By Steve Scherer
LAMPEDUSA, Italy (Reuters) - Divers searched rough waters off the coast of Sicily on Sunday for the bodies of hundreds of migrants whose dream of escaping violence, poverty and oppression for a new life in Europe ended when their boat caught fire and sank.
About 500 migrants were packed onto the boat, which capsized just a kilometer from their destination on Thursday, according to survivors. The Italian authorities say 181 bodies have been recovered and more than a hundred are still missing.
The coastguard said 70 corpses had been brought to the surface on Sunday, despite 28-mile-per-hour gusts of wind and a meter-high swell. Authorities searched for bodies in and around the sunken boat, which was carrying mainly Eritreans and Somalis.
The disaster has underscored the human cost of Europe's immigration crisis and the role of human trafficking gangs in exploiting vulnerable migrants desperate to reach Europe.
It has also renewed a debate over Italy's tough immigration law, which has meant the survivors have been put under criminal investigation.
Samir, 39, an Eritrean living in Sweden as a political asylum, flew to the Sicilian island of Lampedusa to search for his brother Gebre.
"He called me and told me he was leaving on Tuesday on that boat," Samir said, holding a photograph of Gebre as he prepared to look through pictures of the recovered bodies to try to identify his brother.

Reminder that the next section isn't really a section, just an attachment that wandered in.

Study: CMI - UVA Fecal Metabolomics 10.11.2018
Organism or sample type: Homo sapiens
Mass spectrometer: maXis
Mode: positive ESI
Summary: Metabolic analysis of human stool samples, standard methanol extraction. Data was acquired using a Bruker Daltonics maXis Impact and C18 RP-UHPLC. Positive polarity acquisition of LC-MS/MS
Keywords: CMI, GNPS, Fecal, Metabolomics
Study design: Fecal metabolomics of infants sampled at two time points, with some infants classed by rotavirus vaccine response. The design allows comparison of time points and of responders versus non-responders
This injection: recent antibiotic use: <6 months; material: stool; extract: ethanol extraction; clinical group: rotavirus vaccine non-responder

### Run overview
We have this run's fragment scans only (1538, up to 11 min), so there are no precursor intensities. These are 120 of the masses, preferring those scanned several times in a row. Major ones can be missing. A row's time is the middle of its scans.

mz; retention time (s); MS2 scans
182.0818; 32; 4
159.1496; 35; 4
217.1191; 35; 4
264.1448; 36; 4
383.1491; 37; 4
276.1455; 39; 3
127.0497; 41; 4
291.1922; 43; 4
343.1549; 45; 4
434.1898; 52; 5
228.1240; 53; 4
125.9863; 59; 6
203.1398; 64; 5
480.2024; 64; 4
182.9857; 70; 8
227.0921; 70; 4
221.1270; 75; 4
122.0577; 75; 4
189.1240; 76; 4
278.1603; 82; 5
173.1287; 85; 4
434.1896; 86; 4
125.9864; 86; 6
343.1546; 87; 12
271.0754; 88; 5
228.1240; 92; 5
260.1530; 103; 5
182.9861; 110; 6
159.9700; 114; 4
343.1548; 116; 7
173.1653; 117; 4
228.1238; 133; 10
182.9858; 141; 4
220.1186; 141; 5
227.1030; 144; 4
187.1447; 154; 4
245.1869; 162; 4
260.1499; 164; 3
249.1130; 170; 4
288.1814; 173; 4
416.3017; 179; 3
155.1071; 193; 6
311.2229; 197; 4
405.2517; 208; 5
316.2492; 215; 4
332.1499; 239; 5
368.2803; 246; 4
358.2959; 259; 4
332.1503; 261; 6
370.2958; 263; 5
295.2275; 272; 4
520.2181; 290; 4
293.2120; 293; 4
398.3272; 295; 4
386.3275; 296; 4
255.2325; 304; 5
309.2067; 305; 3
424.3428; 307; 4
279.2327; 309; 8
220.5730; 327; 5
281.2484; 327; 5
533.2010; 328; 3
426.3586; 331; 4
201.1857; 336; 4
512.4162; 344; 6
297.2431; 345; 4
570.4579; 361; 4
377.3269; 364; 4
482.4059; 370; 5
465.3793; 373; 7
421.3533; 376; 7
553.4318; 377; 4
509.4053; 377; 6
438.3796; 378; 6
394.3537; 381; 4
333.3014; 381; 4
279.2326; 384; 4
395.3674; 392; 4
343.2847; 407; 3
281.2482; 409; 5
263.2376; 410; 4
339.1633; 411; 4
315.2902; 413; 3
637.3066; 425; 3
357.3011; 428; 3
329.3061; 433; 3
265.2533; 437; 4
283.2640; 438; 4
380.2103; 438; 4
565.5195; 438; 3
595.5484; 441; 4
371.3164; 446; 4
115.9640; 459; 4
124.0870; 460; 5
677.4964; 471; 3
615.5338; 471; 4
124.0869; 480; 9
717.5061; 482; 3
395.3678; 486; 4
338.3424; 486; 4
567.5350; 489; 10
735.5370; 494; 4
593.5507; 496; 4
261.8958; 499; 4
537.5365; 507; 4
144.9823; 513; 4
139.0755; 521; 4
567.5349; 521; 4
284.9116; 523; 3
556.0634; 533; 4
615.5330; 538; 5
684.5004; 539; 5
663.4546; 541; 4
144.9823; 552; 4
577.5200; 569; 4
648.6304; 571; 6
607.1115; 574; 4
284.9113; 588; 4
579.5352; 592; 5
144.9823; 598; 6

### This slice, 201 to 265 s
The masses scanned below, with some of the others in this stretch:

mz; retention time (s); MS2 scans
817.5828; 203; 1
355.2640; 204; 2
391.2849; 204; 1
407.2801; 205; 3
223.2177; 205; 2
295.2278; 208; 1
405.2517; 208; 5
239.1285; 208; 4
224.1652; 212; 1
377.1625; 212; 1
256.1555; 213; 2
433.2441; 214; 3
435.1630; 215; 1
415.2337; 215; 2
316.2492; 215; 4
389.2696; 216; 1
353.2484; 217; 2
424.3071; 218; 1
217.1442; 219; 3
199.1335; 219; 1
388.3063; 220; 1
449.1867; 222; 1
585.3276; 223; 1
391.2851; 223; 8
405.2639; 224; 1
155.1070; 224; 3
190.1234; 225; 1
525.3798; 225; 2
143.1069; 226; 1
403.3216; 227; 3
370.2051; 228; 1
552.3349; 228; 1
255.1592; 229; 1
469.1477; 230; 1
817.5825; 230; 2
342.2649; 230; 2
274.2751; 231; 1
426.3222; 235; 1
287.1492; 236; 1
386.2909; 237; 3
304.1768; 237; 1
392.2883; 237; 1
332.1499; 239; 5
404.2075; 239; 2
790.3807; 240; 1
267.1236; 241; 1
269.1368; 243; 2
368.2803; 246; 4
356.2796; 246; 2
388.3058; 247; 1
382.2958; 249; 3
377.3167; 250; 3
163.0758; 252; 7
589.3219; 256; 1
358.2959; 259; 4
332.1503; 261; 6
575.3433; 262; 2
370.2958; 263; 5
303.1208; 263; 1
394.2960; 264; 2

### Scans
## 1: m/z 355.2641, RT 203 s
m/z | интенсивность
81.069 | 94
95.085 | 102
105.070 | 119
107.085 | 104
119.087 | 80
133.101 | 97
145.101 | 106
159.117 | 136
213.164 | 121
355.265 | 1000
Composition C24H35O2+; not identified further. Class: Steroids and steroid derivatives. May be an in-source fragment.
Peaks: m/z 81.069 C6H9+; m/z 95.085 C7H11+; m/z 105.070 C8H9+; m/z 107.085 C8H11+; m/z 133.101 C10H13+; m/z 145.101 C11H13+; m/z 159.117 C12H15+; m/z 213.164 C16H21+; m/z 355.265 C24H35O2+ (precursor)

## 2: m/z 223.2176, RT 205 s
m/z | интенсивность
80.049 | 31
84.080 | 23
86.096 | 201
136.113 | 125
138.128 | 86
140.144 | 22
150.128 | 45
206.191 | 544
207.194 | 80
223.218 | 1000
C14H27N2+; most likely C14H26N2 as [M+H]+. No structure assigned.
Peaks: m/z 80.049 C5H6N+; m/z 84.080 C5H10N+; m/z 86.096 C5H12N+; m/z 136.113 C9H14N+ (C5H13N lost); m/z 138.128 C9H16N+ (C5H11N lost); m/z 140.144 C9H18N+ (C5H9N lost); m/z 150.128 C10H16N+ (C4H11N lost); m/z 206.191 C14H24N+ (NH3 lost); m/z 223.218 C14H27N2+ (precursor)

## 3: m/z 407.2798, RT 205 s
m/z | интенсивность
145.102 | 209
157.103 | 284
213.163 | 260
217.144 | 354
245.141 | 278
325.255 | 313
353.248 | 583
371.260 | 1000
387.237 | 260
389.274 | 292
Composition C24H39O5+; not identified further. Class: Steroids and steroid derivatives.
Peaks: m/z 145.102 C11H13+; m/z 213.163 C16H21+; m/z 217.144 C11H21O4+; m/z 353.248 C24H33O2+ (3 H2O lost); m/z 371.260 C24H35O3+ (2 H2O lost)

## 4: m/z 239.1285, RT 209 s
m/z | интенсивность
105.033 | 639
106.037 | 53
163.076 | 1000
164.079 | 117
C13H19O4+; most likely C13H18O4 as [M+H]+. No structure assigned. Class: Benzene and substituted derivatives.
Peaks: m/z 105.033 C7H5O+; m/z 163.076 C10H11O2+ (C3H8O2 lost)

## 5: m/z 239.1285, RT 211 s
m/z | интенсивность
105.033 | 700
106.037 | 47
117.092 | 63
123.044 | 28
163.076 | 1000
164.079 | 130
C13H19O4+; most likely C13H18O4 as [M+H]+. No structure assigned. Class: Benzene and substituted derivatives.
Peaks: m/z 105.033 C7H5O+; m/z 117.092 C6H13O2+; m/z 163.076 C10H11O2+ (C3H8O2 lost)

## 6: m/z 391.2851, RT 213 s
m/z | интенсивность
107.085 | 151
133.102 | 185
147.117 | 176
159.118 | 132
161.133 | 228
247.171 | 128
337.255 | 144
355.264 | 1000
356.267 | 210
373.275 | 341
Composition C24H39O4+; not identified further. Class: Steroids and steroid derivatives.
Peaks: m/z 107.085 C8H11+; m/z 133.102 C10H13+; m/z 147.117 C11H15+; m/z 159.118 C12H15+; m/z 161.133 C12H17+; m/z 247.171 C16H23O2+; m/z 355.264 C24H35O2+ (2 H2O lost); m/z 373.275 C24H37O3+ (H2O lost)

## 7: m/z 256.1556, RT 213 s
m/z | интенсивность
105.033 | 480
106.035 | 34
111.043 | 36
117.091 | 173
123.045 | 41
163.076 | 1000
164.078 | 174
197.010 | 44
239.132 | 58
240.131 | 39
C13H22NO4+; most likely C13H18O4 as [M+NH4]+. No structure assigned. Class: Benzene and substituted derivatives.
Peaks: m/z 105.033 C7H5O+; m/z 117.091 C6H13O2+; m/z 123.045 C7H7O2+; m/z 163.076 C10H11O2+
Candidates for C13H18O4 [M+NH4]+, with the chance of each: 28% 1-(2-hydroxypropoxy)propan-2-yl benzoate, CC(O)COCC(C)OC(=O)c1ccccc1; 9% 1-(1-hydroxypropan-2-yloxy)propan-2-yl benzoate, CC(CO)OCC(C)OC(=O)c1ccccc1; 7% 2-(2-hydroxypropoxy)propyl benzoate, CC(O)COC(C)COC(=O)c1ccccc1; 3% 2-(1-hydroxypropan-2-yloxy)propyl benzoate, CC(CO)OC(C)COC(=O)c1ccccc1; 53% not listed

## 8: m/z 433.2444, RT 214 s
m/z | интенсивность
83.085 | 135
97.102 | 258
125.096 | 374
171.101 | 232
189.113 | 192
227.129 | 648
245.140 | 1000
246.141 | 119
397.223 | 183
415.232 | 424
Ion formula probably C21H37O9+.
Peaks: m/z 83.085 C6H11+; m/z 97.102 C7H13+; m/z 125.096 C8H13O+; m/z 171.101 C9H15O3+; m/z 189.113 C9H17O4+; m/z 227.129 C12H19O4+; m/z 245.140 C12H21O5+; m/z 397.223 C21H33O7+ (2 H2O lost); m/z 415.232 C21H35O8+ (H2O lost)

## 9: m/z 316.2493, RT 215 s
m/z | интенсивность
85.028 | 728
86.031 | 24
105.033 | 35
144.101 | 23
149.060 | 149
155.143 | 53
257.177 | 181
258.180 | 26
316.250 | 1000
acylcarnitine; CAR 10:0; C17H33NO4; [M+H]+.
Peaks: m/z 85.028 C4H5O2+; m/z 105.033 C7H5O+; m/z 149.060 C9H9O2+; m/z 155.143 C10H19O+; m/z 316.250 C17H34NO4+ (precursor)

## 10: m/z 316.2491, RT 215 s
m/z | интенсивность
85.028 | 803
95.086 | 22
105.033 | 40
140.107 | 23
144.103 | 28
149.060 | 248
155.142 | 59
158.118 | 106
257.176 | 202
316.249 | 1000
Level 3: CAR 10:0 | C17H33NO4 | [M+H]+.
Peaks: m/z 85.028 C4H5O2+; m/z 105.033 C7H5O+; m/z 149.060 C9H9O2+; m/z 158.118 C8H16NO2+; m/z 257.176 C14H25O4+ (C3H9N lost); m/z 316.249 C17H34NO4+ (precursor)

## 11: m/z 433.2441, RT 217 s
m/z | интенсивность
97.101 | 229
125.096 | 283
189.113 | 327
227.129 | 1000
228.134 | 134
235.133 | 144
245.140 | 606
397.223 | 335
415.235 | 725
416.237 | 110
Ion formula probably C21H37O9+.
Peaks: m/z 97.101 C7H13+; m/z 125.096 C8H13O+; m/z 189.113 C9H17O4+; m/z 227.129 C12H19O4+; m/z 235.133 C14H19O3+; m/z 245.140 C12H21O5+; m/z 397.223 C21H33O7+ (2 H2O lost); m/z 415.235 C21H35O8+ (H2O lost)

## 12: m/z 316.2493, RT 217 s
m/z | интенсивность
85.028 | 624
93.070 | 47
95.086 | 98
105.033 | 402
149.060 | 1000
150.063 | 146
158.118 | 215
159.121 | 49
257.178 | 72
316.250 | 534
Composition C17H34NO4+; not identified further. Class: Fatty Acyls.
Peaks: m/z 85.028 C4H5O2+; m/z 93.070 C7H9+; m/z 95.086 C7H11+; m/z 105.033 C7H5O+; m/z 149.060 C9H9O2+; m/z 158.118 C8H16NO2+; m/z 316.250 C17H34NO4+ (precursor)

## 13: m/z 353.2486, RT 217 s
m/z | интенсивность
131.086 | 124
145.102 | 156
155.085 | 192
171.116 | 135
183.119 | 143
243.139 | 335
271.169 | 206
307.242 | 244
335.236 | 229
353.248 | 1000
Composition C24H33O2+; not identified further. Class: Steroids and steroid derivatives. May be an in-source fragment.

Heavier seas and strong winds stopped the 40 divers working on Friday and Saturday.
They are working in small groups because, at a depth of 47 meters, each will only be able to remain about 10 minutes on the wreck at a time.
Just under 1,000 migrants who have made it to Lampedusa are living in overcrowded and unhygienic conditions in a migrant center built to hold 250. They include hundreds of children, many of whom made the crossing alone.
Heavy rain overnight drenched many families with small children who were forced to sleep outside. Many slept under no more than metallic emergency blankets. Residents of Lampedusa brought buses and cars to provide shelter.
"It's true, the conditions at the center are a disgrace," said Integration Minister Cecile Kyenge after she witnessed bodies being brought ashore at the island's port.
The migrants' bodies were blessed by an envoy of Pope Francis as recovery workers in hazard suits looked on.
At the height of the migrant influx in 2011, when over 62,000 arrived in Italy, dozens of boats carrying hundreds and even thousands of people were arriving in Lampedusa every day.
Although the numbers have declined, arrivals have continued, leading to a renewed debate in Europe over the wisdom of pouring money into extra sea patrols, radar systems and holding centers.
Under the Italian law introduced by the center-right government of Silvio Berlusconi in 2009 and opposed by many on the left, illegal immigration carries a fine of up to 5,000 euros ($6,800) and forced repatriation.
"We must reflect on the absurdity that the survivors of a shipwreck are put under criminal investigation," said Kyenge, a minister in the current center-left government.
Speaking on SkyTG24 television on Sunday, Prime Minister Enrico Letta said asylum laws needed to be changed. ($1 = 0.7355 euros)
(Additional reporting by Ingrid Melander in Paris; writing by Naomi O'Leary; editing by Tom Pfeiffer)